Feeding your body only broccoli everyday won’t nourish you or sustain you although broccoli is healthy. The same goes with only training your body with one type of exercise. Like food, you need a variety of workouts to create a nourishing ‘meal’ for your body. Let’s imagine you are a swimmer. When cross training, you will not only swim to become the best you can be but you will also run, lift weights, cycle, and- of course, train with Pilates. This will help you become a well-rounded swimmer, enhancing your abilities. Many Olympian athletes have discovered this secret. Whether they run, box, play volleyball, or swim, their training regime consists of a range of techniques and exercises. Most who cross train have Pilates as their base.
One such athlete, American swimmer Dara Torres, spent the majority of the time training outside the pool with—you guessed it—Pilates. At the time, she was the oldest U.S. Olympic swimmer in history (at the ripe young age of 41) and one of only a handful of Olympians to earn medals in five different games. She called Pilates her secret weapon.
Natalie Coughlin, an American competition swimmer and twelve-time Olympic medalist, always warmed up with the same Pilates mat routine before jumping in the pool, even on competition days. Her favorite piece of Pilates equipment is the Pilates chair. She even keeps one at home.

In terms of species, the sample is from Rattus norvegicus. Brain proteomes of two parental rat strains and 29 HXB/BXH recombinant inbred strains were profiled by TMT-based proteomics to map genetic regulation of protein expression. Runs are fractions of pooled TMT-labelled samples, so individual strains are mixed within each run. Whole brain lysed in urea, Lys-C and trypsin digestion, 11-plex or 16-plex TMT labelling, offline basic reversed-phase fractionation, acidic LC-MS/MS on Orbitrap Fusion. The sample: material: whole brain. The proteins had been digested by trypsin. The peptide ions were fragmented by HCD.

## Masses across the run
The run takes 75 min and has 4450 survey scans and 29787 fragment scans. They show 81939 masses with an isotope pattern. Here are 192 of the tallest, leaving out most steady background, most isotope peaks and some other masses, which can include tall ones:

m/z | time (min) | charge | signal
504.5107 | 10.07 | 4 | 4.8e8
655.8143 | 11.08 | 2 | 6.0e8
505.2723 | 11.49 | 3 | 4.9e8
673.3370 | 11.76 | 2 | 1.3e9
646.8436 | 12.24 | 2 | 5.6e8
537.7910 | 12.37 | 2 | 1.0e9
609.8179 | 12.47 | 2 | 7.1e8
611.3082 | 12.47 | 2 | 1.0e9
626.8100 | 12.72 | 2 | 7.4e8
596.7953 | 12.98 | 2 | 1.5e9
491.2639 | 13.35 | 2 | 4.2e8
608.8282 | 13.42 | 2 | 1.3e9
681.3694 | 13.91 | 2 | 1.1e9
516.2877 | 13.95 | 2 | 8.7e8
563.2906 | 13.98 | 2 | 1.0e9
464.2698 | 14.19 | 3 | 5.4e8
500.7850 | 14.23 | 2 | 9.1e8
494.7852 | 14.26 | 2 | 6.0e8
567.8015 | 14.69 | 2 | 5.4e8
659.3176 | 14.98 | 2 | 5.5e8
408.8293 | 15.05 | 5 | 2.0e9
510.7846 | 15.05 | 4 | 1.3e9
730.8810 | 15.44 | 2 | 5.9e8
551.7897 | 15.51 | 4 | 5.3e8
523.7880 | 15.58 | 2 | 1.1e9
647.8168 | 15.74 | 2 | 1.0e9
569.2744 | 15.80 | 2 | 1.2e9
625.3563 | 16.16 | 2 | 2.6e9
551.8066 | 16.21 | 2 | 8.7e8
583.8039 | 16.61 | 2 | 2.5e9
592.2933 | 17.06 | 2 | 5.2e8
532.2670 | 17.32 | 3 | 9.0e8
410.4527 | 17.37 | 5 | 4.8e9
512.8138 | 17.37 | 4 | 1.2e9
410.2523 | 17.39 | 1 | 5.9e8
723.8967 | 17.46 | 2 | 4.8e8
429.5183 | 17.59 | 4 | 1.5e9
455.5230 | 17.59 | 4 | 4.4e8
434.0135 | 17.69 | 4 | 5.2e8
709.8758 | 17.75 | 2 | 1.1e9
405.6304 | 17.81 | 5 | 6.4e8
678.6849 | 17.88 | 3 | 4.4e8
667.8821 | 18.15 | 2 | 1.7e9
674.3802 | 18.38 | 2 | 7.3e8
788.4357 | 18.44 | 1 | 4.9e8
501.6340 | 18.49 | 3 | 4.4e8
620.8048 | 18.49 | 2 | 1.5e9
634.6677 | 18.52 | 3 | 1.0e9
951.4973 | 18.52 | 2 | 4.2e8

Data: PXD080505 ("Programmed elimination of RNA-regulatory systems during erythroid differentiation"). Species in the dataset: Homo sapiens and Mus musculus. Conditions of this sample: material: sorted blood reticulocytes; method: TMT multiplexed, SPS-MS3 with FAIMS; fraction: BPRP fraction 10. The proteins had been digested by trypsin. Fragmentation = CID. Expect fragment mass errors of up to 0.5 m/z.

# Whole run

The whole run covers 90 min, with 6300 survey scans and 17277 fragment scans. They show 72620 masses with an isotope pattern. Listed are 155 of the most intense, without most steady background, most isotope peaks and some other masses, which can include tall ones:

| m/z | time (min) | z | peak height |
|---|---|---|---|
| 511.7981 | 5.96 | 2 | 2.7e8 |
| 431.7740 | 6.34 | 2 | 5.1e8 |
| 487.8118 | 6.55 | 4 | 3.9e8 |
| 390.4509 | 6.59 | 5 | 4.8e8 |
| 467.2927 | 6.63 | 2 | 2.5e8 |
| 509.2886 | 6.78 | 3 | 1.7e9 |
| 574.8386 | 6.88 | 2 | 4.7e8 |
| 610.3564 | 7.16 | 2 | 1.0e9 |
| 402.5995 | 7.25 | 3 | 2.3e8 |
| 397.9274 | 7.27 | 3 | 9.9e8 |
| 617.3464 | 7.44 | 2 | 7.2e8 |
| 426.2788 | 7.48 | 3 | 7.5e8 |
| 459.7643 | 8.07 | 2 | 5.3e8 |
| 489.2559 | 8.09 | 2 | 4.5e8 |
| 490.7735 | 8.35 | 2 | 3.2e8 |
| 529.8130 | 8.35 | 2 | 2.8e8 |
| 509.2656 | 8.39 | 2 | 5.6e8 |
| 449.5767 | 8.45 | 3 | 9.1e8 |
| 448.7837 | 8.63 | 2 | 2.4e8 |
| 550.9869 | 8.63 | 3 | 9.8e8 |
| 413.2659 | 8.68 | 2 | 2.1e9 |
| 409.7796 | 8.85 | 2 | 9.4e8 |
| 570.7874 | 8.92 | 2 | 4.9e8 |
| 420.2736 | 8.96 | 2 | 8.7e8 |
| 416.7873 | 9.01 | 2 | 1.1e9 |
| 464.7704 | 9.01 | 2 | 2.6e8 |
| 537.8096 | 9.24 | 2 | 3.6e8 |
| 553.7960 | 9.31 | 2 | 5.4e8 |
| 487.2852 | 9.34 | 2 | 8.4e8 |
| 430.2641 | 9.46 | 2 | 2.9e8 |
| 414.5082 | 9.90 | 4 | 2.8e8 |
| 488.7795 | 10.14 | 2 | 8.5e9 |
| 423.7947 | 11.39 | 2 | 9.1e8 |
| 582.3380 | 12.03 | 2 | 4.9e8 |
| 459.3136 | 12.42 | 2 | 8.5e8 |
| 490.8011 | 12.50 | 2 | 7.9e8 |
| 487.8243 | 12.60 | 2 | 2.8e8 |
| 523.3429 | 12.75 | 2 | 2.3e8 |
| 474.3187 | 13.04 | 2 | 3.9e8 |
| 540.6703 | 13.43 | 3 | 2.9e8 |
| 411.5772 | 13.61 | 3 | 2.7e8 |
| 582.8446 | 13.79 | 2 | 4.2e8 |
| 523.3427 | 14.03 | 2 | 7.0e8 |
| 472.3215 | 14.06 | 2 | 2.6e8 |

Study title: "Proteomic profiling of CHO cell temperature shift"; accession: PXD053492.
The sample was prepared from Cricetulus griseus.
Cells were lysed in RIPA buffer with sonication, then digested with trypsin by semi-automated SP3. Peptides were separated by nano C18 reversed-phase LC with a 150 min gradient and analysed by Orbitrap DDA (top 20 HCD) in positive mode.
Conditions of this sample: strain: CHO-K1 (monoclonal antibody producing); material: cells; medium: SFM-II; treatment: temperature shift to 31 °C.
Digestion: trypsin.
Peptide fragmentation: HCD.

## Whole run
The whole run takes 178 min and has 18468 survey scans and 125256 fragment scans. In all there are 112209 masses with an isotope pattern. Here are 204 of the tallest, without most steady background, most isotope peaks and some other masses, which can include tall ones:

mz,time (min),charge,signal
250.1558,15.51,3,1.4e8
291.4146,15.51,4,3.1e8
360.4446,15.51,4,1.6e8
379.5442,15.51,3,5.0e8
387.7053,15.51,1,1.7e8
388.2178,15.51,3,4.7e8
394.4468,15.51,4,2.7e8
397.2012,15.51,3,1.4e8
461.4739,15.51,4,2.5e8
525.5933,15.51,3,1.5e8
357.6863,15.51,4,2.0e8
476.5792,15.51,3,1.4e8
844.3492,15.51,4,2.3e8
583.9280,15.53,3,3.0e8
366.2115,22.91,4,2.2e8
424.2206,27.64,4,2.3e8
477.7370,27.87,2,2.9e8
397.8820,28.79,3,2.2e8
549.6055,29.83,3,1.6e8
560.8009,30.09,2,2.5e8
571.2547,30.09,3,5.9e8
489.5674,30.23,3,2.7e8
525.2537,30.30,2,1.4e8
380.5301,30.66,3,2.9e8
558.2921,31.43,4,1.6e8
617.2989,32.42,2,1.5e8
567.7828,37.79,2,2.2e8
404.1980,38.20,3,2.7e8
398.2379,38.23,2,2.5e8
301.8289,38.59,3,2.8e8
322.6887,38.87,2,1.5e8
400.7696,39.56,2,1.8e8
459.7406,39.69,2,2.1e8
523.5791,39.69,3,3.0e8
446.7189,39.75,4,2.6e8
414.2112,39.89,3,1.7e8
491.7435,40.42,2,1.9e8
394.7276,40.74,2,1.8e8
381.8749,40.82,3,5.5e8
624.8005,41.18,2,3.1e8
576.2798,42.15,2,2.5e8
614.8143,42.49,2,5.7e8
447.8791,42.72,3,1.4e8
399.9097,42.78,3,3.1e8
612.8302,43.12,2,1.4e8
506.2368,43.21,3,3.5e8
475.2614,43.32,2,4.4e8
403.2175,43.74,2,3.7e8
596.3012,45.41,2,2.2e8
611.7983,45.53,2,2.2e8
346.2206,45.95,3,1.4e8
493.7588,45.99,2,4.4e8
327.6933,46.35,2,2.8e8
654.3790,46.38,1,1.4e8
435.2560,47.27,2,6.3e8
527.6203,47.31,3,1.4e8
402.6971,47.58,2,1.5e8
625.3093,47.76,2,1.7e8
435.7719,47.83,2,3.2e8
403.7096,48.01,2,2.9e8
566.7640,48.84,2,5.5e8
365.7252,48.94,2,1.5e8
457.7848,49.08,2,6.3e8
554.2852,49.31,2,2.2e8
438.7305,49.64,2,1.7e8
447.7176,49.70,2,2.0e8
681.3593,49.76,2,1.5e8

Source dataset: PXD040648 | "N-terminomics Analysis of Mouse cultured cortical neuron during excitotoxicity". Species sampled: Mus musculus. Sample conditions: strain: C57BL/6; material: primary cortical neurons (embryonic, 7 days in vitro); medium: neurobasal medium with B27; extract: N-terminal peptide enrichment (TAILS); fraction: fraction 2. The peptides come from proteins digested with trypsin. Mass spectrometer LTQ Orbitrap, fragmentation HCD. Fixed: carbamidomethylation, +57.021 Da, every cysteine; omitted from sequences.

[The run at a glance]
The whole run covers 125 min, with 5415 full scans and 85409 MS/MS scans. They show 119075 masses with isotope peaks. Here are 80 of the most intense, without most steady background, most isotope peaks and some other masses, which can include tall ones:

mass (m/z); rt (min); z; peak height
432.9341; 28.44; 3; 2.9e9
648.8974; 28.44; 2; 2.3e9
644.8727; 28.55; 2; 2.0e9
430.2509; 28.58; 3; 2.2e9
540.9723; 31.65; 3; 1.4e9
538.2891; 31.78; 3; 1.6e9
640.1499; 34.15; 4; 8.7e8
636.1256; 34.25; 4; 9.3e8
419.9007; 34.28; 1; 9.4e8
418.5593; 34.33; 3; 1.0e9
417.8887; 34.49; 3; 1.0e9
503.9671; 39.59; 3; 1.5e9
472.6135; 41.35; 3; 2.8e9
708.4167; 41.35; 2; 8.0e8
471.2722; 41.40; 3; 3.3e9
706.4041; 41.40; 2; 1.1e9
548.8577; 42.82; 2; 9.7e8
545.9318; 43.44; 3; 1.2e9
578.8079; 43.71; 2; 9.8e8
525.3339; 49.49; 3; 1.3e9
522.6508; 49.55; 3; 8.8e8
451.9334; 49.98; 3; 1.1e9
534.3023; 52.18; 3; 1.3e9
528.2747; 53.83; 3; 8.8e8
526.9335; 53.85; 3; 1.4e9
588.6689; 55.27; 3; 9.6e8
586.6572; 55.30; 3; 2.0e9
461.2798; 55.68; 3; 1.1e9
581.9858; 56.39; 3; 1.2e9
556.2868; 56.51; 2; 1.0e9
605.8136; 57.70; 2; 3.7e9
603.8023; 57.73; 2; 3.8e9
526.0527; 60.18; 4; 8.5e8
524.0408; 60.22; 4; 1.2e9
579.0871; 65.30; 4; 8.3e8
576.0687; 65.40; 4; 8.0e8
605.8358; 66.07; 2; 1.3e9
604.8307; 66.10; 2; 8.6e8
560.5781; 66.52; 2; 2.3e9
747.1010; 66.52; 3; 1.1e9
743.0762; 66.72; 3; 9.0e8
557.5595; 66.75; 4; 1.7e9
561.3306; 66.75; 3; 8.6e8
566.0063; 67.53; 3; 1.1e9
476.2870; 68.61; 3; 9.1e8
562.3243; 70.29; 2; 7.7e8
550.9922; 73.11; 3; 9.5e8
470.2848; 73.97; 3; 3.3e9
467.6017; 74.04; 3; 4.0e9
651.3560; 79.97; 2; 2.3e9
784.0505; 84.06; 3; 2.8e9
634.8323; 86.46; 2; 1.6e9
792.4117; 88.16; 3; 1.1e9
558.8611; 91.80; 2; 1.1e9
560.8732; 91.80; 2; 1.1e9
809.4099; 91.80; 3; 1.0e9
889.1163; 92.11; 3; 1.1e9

See, Pilates mimics the water, offering resistance that strengthens joints, builds muscles, and improves overall flexibility. Synchronized swimming teams use the reformer and mat Pilates for this purpose as well. And of course, we cannot forget the breath work Pilates offers.
Other Olympians who cross train with Pilates also see the benefits. Lolo Jones, who specializes in the 60 and 100 meter hurdles uses Pilates to maintain her flexibility while strengthening her muscles and rehabilitate after the hurdles take a toll on her body. A lover of reformer workouts, Kerri Walsh, winner of the gold medal in Womens Volleyball, trains with Pilates to recover from a dive and excel at long reaches for the ball. She proclaims a Pilates regime is a must for all volleyball players. David Boudia, Bronze medalist in Synchronized 10m Platform Diving, uses Pilates for enhancing performance and preventing injuries. Olympic Gold Medalist boxer, Andre Ward incorporates Pilates to strengthen his core to aid in balance leading to velocity.
Just as it is during competitions, Pilates is purposeful, mindful, and focused— no daydreaming here. On the other end of the spectrum, Pilates can help offer tired, sore, and overworked muscles find functional balance with restorative training. Many athletes and non-athletes have discovered this and therefore choose Pilates as part of their cross training regime. See, you don’t need to be an Olympian to include Pilates in your life. But be aware, if you do, you just may end up feeling like an Olympian.